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Park, Lee, Sohn, Lim, Kim, An, Choi, Lee, Bae, Kim, Lee, Kim, Park, Park, Lim, and Kang: Results from the safety interim analysis of the adjuvant chemoradiotherapy in stomach tumors 2 trial: a multicenter, randomized phase III clinical trial



The Adjuvant chemoRadioTherapy In Stomach Tumors 2 (ARTIST 2) trial was conducted to compare the efficacy between adjuvant chemotherapy regimens and chemoradiotherapy in D2-resected, node-positive, stage 2 or 3 gastric cancer.


In this prospective, multicenter, phase IIItrial, we randomly assigned patients to three treatment arms: patients who receive adjuvant S-1 for 1 year, S-1 plus oxaliplatin (SOX) for 6 months, or SOX plus chemoradiotherapy (SOXRT). Herein, we report the safety outcomes of patients who received adjuvant chemotherapy or chemoradiotherapy.


Among a total of 514 patients registered between February 2013 and December 2017, 499 patients who either completed or discontinued the assigned study treatments were included in the present analysis. Allthe three treatment arms were generally well-tolerated, with the overall treatment completion rate of 94% (96% in S-1, 93% in SOX, and 92% in SOXRT). The median delivered dose of radiotherapy in the SOXRT arm was 4,500 cGy (range, 0 to 4,500 cGy). The most frequently observed adverse events were fatigue (29%) in S-1 arm and peripheral neuropathy in the SOX and SOXRT arms (59% and 50%,respectively).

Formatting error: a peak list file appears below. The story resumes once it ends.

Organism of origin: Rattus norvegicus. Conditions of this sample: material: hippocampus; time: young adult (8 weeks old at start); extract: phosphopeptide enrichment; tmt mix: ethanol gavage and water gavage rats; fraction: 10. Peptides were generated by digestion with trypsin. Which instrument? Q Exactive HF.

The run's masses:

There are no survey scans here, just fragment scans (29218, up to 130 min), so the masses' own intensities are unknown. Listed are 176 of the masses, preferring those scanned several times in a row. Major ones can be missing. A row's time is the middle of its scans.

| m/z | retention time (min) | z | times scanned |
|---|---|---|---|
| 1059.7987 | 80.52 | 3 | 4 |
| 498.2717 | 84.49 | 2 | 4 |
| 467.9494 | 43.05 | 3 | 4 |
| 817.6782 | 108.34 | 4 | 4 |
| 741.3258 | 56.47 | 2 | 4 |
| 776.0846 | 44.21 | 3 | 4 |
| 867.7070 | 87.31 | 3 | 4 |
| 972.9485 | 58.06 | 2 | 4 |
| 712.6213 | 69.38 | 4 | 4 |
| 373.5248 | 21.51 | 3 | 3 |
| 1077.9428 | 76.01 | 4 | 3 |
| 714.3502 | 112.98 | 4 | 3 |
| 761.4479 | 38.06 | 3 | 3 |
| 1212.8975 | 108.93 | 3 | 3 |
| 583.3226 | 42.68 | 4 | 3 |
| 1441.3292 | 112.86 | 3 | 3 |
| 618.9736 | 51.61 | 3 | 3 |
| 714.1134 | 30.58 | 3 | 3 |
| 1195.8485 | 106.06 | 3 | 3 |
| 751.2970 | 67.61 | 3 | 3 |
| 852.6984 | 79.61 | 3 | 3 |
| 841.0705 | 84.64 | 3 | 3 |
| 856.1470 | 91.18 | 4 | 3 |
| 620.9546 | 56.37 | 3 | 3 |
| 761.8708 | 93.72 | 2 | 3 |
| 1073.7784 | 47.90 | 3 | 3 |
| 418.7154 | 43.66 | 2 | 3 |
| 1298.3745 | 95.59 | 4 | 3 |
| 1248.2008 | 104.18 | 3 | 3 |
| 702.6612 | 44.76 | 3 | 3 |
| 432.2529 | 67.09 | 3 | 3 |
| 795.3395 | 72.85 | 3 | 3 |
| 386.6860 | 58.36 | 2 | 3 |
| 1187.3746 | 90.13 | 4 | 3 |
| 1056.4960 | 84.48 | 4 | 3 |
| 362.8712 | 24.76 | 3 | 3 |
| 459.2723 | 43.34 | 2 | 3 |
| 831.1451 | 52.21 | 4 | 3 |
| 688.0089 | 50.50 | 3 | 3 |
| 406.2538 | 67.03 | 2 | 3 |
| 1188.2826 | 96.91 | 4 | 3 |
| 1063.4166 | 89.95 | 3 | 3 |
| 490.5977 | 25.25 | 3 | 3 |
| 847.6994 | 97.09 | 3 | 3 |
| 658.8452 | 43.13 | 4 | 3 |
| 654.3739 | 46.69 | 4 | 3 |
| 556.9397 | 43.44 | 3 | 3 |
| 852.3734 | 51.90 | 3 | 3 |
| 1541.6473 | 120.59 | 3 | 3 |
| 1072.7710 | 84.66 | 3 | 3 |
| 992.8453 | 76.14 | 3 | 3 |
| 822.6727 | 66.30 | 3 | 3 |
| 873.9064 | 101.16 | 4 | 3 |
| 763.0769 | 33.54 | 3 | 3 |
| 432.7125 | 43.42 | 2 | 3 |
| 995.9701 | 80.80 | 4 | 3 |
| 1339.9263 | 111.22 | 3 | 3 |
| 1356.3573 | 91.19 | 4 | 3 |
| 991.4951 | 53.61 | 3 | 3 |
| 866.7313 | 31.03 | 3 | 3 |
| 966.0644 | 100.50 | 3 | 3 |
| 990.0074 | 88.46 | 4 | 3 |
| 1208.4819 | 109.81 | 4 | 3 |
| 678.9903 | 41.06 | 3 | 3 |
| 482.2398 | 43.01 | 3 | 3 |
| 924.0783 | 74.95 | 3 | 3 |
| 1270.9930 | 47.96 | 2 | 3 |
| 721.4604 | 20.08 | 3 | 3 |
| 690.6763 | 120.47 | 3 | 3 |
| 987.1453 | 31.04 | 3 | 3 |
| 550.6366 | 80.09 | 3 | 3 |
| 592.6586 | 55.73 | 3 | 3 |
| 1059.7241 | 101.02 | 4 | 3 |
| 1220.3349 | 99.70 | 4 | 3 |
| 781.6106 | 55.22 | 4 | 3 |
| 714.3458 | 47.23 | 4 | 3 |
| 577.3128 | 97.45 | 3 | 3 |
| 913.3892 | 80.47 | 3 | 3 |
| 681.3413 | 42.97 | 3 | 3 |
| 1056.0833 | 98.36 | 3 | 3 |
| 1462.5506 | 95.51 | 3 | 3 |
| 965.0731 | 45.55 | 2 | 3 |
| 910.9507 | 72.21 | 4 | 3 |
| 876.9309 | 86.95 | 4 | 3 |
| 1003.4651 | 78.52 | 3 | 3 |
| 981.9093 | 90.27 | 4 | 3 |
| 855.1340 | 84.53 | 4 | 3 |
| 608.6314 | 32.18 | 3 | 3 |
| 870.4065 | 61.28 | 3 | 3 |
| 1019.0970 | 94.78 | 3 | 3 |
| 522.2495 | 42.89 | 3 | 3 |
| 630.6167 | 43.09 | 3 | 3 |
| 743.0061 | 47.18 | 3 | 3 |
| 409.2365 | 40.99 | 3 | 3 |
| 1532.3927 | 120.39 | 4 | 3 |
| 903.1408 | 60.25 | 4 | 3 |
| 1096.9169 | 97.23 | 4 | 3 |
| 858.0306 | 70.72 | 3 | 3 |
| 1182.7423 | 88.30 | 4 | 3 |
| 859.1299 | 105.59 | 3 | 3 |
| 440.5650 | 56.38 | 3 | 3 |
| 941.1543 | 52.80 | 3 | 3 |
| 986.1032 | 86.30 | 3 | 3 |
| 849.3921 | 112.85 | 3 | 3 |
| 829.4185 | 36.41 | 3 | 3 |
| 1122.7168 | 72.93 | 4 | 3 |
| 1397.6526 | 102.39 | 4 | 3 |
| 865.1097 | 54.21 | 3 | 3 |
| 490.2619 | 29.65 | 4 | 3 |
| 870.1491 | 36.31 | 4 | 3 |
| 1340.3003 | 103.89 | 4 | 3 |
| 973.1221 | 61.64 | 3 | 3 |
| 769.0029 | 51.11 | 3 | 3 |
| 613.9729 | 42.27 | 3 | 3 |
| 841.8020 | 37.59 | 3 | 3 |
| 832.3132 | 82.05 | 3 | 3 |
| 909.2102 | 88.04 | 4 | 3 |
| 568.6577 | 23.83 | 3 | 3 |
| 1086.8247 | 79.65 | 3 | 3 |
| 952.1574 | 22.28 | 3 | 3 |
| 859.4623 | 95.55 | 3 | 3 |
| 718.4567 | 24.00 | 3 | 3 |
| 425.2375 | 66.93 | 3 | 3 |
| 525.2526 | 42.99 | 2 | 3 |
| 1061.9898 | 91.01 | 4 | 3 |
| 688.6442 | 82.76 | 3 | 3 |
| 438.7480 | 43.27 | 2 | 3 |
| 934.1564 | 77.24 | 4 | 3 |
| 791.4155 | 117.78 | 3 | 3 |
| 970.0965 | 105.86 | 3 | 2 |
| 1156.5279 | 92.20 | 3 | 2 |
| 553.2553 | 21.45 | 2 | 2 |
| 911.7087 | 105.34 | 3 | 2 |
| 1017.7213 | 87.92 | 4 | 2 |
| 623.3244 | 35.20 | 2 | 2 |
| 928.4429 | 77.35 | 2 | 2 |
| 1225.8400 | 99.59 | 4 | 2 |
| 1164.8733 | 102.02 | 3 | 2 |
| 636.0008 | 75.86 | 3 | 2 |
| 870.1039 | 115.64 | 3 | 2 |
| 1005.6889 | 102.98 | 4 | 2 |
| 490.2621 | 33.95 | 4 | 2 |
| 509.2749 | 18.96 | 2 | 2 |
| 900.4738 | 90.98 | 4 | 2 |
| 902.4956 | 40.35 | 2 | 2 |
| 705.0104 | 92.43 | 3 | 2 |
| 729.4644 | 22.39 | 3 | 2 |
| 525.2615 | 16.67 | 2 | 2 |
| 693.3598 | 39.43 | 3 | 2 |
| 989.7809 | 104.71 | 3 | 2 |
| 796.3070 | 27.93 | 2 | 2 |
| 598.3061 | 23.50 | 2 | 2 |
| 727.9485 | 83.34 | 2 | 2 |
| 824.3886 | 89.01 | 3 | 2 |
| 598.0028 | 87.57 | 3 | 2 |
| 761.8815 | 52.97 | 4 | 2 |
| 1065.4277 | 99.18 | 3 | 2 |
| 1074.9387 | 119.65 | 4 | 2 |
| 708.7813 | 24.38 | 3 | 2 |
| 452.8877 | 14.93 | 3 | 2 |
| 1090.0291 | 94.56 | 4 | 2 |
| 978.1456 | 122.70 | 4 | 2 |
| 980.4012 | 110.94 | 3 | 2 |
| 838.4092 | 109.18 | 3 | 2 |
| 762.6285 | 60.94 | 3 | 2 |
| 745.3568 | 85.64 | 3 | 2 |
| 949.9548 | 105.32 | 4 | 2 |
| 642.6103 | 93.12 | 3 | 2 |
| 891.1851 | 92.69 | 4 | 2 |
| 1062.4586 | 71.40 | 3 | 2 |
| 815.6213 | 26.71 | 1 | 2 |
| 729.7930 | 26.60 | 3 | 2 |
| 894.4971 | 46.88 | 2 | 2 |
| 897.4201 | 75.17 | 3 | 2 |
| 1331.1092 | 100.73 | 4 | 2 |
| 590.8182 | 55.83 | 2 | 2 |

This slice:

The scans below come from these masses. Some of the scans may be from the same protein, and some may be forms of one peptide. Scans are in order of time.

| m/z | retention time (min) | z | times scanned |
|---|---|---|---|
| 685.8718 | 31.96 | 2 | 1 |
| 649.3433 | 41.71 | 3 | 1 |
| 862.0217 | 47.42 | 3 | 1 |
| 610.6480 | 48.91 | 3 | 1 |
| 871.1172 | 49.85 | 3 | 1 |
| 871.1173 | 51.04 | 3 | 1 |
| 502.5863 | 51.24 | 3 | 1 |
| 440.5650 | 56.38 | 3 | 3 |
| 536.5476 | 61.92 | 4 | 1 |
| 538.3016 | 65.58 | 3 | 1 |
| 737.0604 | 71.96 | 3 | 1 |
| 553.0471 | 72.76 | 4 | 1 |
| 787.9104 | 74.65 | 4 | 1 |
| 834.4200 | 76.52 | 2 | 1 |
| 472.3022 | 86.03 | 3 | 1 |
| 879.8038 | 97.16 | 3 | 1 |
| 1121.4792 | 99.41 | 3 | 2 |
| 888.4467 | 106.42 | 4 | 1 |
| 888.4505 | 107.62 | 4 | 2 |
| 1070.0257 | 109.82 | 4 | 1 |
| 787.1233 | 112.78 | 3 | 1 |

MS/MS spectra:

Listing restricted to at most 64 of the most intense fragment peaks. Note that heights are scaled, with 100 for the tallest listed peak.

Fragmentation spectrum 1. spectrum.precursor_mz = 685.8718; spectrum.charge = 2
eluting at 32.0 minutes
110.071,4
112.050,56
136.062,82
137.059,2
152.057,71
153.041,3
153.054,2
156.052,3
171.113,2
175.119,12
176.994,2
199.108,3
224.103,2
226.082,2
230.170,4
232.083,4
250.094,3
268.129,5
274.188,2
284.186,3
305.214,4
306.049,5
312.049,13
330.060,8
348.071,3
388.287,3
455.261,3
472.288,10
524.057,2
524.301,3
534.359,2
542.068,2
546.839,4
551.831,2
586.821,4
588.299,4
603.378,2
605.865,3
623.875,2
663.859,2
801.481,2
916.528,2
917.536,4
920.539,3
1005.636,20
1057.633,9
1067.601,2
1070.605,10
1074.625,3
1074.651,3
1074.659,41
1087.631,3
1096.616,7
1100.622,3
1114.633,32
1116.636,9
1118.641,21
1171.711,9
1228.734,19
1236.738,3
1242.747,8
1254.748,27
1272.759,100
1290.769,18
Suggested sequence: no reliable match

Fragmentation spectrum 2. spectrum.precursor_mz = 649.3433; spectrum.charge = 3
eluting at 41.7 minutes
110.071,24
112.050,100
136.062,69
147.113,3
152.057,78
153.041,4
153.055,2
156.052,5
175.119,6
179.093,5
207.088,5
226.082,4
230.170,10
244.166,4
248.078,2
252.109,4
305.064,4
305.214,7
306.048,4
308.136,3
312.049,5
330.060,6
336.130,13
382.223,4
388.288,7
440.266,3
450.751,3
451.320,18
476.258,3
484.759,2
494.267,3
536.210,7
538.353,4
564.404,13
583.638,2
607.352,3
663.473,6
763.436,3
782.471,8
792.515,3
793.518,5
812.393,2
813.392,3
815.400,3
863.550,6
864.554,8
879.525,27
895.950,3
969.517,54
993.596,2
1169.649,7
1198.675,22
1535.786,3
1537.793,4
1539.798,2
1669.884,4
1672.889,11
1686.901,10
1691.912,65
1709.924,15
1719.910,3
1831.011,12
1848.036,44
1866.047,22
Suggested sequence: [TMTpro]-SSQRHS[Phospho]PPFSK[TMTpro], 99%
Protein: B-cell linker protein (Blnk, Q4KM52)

Our preliminary data confirm that there are no significant safety concerns in ARTIST 2 trial (ClinicalTrials.gov, NCT0176146). According to the Independent Data Monitoring Committee, patient accrual is underway.


Although complete resection with regional lymph node dissection (LND) is the only curative treatment for patients with gastric cancer (GC), a significant percentage of patients undergoing curative surgery will experience recurrence, leading to a poor prognosis. It has been more than a decade ago since the results from the Intergroup-0116 trial [1] showed that adjuvant chemoradiotherapy significantly improved overall survival (OS) and established radiotherapy as part of the standard of care for the adjuvant treatment of GC. The role of adding radiotherapy to adjuvant chemotherapy in Asian countries, where gastrectomy plus D2 LND followed by adjuvant chemotherapy has already been the standard of care [2,3], has been brought into question, and we failed to demonstrate a difference in disease-free survival (DFS) in the Adjuvant chemoRadioTherapy In Stomach Tumors (ARTIST) trial [4,5]. Although the ARTIST trial was a negative trial, we observed that improved outcomes could be achieved by adding radiotherapy in certain patient subsets [5,6], including those with node-positive disease or higher lymph node (LN) ratio and intestinal-type GC.
The ARTIST 2 trial was conducted to compare the efficacy between adjuvant chemotherapy regimens and chemoradiotherapy in D2-resected, LN-positive, stage 2 or 3 GC. The purpose of the present interim report was to evaluate the safety of the three study treatment regimens, in part justifying the continuation of the trial.